When she noticed me taking photographs she donned her sunglasses. She might have felt less visible but she didn’t blend in to the crowds.

 

Books About Town Alice book bench front view

 

I focused on the other benches but when she moved away, it was immediately occupied by another less glamorous couple.  So I’m glad I had a clear view on Saturday morning to enjoy Ralph Steadman’s glorious depiction of the book.

 

Books About Town Alice book bench front view

 

Books About Town Alice book bench rear view

 

How to Train Your Dragon bookbench: artists Cressida Cowell/Gerard Strong

This series of books and its author were also new to me.  Author and illustrator Cressida Cowell is a Londoner who also spent some of her childhood on a remote Scottish island which inspired her series of books about Hiccup Horrendous Haddock III and his pals who train dragons.  And the books have inspired a series of films, so the characters are no doubt very popular.

 

Books About Town How to Train Your Dragon book bench front view

 

The occupants of this bench also showed no signs of leaving.  I loitered for ages and in the end because the design fascinated me, I asked them if they would let me photograph it without them on it.  They took them a moment or two to make sense of my request because they spoke very little English and were oblivious to the fact that the bench was part of an art exhibition.  But they reluctantly stood up and the shot was worth it.

 

Books About Town How to Train Your Dragon book bench front view

 

Books About Town How to Train Your Dragon book bench rear view

 

Dr Seuss bookbench: artists Theodor Seuss Geisel/Jane Headford

As a child, I loved the books, The Cat in the Hat and Green Eggs and Ham. And it was great to find this bench and to see that it was still so popular today.  The writer is American but the first Cat in the Hat book was created to specifically to make reading exciting for children in the 1950s.  Seuss was given 250 words that first graders needed to know and told to “bring back a book children can’t put down.”  As they say, its a no brainer to include this book on the trail.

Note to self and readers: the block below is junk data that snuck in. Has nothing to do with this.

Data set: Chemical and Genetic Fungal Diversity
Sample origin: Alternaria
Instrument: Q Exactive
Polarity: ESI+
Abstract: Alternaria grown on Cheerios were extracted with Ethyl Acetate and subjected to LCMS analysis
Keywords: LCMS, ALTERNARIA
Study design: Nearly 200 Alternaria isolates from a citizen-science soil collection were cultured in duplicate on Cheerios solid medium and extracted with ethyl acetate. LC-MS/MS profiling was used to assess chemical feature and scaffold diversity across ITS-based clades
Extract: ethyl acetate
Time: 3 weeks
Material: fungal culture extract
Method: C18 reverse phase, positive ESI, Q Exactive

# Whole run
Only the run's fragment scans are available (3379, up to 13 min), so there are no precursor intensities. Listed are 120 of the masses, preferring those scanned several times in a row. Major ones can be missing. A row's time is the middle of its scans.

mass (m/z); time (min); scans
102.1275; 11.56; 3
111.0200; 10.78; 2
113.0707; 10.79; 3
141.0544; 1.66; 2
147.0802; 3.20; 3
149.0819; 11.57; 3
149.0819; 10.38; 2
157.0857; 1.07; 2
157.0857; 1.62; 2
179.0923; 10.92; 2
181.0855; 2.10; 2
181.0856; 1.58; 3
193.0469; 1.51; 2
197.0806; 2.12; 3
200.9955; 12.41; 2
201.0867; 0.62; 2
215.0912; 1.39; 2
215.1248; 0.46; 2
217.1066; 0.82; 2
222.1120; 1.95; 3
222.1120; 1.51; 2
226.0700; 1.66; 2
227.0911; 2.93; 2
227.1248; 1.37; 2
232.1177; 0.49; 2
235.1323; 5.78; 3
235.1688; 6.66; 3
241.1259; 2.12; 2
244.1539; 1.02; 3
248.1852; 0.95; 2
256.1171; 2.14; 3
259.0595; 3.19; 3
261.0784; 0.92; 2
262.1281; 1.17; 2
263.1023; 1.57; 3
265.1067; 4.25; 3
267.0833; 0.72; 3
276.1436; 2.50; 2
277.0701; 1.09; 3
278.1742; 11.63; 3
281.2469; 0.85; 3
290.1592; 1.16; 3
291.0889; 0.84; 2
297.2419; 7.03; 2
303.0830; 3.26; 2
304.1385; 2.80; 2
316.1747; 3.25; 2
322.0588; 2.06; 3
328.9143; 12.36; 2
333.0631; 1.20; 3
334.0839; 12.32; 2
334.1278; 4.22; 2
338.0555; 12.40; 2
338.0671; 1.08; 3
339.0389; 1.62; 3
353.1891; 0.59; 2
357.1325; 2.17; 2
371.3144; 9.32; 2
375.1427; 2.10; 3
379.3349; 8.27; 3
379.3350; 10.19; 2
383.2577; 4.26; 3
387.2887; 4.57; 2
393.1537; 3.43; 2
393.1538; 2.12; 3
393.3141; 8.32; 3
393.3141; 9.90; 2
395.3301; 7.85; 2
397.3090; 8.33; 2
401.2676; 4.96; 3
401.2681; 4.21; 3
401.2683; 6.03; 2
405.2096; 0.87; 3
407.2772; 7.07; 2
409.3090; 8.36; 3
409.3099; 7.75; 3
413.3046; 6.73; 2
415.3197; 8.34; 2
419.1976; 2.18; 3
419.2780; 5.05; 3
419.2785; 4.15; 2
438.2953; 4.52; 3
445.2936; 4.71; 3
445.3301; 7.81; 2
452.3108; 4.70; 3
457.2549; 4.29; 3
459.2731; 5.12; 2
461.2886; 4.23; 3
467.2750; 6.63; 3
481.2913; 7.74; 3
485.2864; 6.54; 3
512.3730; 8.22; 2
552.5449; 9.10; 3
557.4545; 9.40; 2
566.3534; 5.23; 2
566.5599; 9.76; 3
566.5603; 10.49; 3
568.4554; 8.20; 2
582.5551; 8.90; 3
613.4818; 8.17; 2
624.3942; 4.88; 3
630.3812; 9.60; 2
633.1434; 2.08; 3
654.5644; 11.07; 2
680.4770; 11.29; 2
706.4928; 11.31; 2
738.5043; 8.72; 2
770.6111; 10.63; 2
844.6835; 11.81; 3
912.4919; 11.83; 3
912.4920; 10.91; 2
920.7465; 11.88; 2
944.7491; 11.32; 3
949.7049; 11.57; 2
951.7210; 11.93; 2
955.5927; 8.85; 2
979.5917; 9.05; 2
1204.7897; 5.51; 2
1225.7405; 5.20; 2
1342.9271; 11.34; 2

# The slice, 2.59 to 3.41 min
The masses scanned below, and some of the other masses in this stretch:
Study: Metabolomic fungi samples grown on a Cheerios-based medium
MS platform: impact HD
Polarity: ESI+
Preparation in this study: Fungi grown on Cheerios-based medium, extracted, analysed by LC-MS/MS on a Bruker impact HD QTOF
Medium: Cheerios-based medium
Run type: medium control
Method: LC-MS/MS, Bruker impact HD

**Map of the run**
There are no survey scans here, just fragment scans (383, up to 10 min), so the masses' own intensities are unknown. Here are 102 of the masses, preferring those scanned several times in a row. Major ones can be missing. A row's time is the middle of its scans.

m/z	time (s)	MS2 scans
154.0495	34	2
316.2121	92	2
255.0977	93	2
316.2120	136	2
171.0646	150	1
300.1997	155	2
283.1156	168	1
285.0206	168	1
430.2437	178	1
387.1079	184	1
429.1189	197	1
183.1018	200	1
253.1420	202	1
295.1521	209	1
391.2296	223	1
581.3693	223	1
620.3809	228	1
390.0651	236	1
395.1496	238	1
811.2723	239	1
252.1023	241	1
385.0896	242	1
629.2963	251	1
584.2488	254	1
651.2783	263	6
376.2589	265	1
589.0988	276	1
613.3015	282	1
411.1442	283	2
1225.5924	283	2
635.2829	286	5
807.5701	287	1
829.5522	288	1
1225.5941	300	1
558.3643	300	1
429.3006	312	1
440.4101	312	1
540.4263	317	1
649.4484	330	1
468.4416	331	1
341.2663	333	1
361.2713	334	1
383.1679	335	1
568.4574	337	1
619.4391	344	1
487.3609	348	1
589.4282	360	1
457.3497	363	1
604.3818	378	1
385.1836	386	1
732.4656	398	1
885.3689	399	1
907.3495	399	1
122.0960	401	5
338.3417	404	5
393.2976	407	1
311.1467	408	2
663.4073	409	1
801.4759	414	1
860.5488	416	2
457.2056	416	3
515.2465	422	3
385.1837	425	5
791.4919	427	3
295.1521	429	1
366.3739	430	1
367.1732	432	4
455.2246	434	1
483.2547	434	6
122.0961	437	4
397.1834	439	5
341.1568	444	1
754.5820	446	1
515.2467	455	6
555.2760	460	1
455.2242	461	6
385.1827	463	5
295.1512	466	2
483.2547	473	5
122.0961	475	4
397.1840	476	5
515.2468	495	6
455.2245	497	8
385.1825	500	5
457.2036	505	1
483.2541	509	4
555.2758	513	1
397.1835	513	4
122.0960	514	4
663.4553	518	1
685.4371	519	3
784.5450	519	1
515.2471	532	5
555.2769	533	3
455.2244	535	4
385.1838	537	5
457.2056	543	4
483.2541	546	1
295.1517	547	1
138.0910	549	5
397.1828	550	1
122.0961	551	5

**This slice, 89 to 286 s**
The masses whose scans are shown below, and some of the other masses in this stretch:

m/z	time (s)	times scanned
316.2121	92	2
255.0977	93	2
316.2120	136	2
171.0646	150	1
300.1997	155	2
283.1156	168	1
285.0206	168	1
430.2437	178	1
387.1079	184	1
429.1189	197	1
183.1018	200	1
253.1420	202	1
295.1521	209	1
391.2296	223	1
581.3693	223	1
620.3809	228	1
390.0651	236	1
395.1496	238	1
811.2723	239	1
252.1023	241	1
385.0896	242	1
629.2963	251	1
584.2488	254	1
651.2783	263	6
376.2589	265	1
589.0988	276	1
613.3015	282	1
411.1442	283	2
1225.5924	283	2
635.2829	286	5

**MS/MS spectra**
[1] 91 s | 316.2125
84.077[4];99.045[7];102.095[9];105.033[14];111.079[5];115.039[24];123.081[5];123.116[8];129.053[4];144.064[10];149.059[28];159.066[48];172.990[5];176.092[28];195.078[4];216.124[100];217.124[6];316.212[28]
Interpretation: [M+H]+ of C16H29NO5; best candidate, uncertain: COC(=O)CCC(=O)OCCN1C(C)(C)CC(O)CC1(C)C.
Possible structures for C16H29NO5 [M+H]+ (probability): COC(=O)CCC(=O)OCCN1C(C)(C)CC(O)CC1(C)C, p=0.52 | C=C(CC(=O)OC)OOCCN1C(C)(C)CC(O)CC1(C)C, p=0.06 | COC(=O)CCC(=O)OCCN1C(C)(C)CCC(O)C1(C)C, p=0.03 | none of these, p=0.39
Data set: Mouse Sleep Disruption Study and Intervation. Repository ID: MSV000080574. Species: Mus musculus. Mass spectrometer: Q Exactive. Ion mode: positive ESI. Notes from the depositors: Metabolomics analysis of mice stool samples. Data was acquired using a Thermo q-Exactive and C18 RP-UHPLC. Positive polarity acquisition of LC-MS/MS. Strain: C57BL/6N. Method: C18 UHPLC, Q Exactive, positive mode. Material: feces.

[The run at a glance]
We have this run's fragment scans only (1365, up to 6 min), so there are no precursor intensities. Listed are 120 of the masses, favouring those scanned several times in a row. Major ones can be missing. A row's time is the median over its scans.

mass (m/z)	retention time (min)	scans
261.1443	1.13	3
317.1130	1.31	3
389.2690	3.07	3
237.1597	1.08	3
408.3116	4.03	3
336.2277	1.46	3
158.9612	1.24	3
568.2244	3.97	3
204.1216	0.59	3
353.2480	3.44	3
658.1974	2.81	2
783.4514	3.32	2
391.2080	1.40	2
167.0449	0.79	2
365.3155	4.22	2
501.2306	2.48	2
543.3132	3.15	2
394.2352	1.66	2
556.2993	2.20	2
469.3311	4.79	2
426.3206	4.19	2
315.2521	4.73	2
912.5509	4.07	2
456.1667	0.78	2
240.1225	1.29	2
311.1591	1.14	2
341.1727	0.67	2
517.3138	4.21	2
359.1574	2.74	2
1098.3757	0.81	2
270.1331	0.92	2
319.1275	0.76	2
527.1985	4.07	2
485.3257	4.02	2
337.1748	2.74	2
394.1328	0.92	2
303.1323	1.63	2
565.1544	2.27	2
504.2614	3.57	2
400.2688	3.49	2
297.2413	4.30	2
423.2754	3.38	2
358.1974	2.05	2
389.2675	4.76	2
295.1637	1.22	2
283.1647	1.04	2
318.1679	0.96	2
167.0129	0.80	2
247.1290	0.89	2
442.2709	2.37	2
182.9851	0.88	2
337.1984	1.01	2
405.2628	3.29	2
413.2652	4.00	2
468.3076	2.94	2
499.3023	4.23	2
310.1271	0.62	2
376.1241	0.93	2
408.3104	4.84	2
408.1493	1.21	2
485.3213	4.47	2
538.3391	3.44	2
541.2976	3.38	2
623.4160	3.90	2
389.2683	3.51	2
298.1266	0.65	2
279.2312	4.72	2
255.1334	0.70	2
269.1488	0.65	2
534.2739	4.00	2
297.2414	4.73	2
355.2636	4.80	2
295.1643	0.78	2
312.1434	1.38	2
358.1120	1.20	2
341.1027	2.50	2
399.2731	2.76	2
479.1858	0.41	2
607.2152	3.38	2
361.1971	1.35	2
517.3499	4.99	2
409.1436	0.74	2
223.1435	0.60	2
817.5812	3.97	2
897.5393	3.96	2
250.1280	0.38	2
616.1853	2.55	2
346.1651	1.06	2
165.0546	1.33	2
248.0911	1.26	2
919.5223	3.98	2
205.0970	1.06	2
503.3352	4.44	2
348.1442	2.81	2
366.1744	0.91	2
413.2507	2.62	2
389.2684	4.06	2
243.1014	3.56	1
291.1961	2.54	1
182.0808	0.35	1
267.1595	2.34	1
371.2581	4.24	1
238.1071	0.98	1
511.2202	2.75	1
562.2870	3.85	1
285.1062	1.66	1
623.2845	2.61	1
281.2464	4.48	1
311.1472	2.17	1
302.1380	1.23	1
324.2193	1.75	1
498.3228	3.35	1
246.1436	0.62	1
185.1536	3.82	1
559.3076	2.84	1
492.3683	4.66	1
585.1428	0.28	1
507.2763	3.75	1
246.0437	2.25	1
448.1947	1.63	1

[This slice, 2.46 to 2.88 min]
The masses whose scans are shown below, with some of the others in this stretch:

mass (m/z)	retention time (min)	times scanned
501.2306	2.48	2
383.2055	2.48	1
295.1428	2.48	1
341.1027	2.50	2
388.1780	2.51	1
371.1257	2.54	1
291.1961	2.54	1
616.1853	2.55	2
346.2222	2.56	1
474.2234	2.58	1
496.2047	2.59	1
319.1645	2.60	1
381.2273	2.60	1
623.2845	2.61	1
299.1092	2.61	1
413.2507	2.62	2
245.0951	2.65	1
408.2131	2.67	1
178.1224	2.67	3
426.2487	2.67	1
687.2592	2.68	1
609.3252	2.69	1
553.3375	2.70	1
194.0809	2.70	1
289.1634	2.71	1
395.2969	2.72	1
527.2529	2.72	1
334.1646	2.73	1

The next three photographs were taken in this order and it was like watching a little play unfold before me as this French family enjoyed their day out.  As I arrived they were patiently waiting for another fan to finish videoing it from all angles. As soon as she was done, they sat down for a group picture.  And I love the fact that now you can’t seen the bench at all!

 

Books About Town Dr Seuss book bench front view

 

Books About Town Dr Seuss book bench rear view

 

RBooks About Town Dr Seuss book bench front view

 

I took this fourth shot on my second visit because I noticed that even the edges of the book were beautifully painted as if there really were other illustrated pages behind the one on the front of the bench.  And it shows the arrival of the first tour group in the background on that Saturday morning.

 

Books About Town Dr Seuss book bench side view

 

War Horse book bench: artist Rae Smith/Gerard Strong

The final book on this riverside trail is set further back from the river in More London square which is on your way past City Hall towards Tooley Street.

The novel War Horse by Michael Morpurgo is another children’s novel about World War 1 and this bookbench is part of the centennial memorials being held in 2014 for that those who died in that horrific war.

As I approached it from Tooley Street and saw it under the trees, I imagined it as being set in the countryside rather than a modern London square.

 

Books About Town War Horse book bench front view

 

Books About Town War Horse book bench front view

 

Books About Town War Horse book bench front view

The Worlds Biggest Flipbook bookbench (not shown on this blog)

As with the Bloomsbury trail which I covered two weeks ago, an extra bench has been added which is in the area but isn’t that close the main trail.  So I haven’t covered it. That bench is in Waterloo Station.

I hope you’ve enjoyed this book trail.  I have two more to cover the City trail and The Greenwich trail.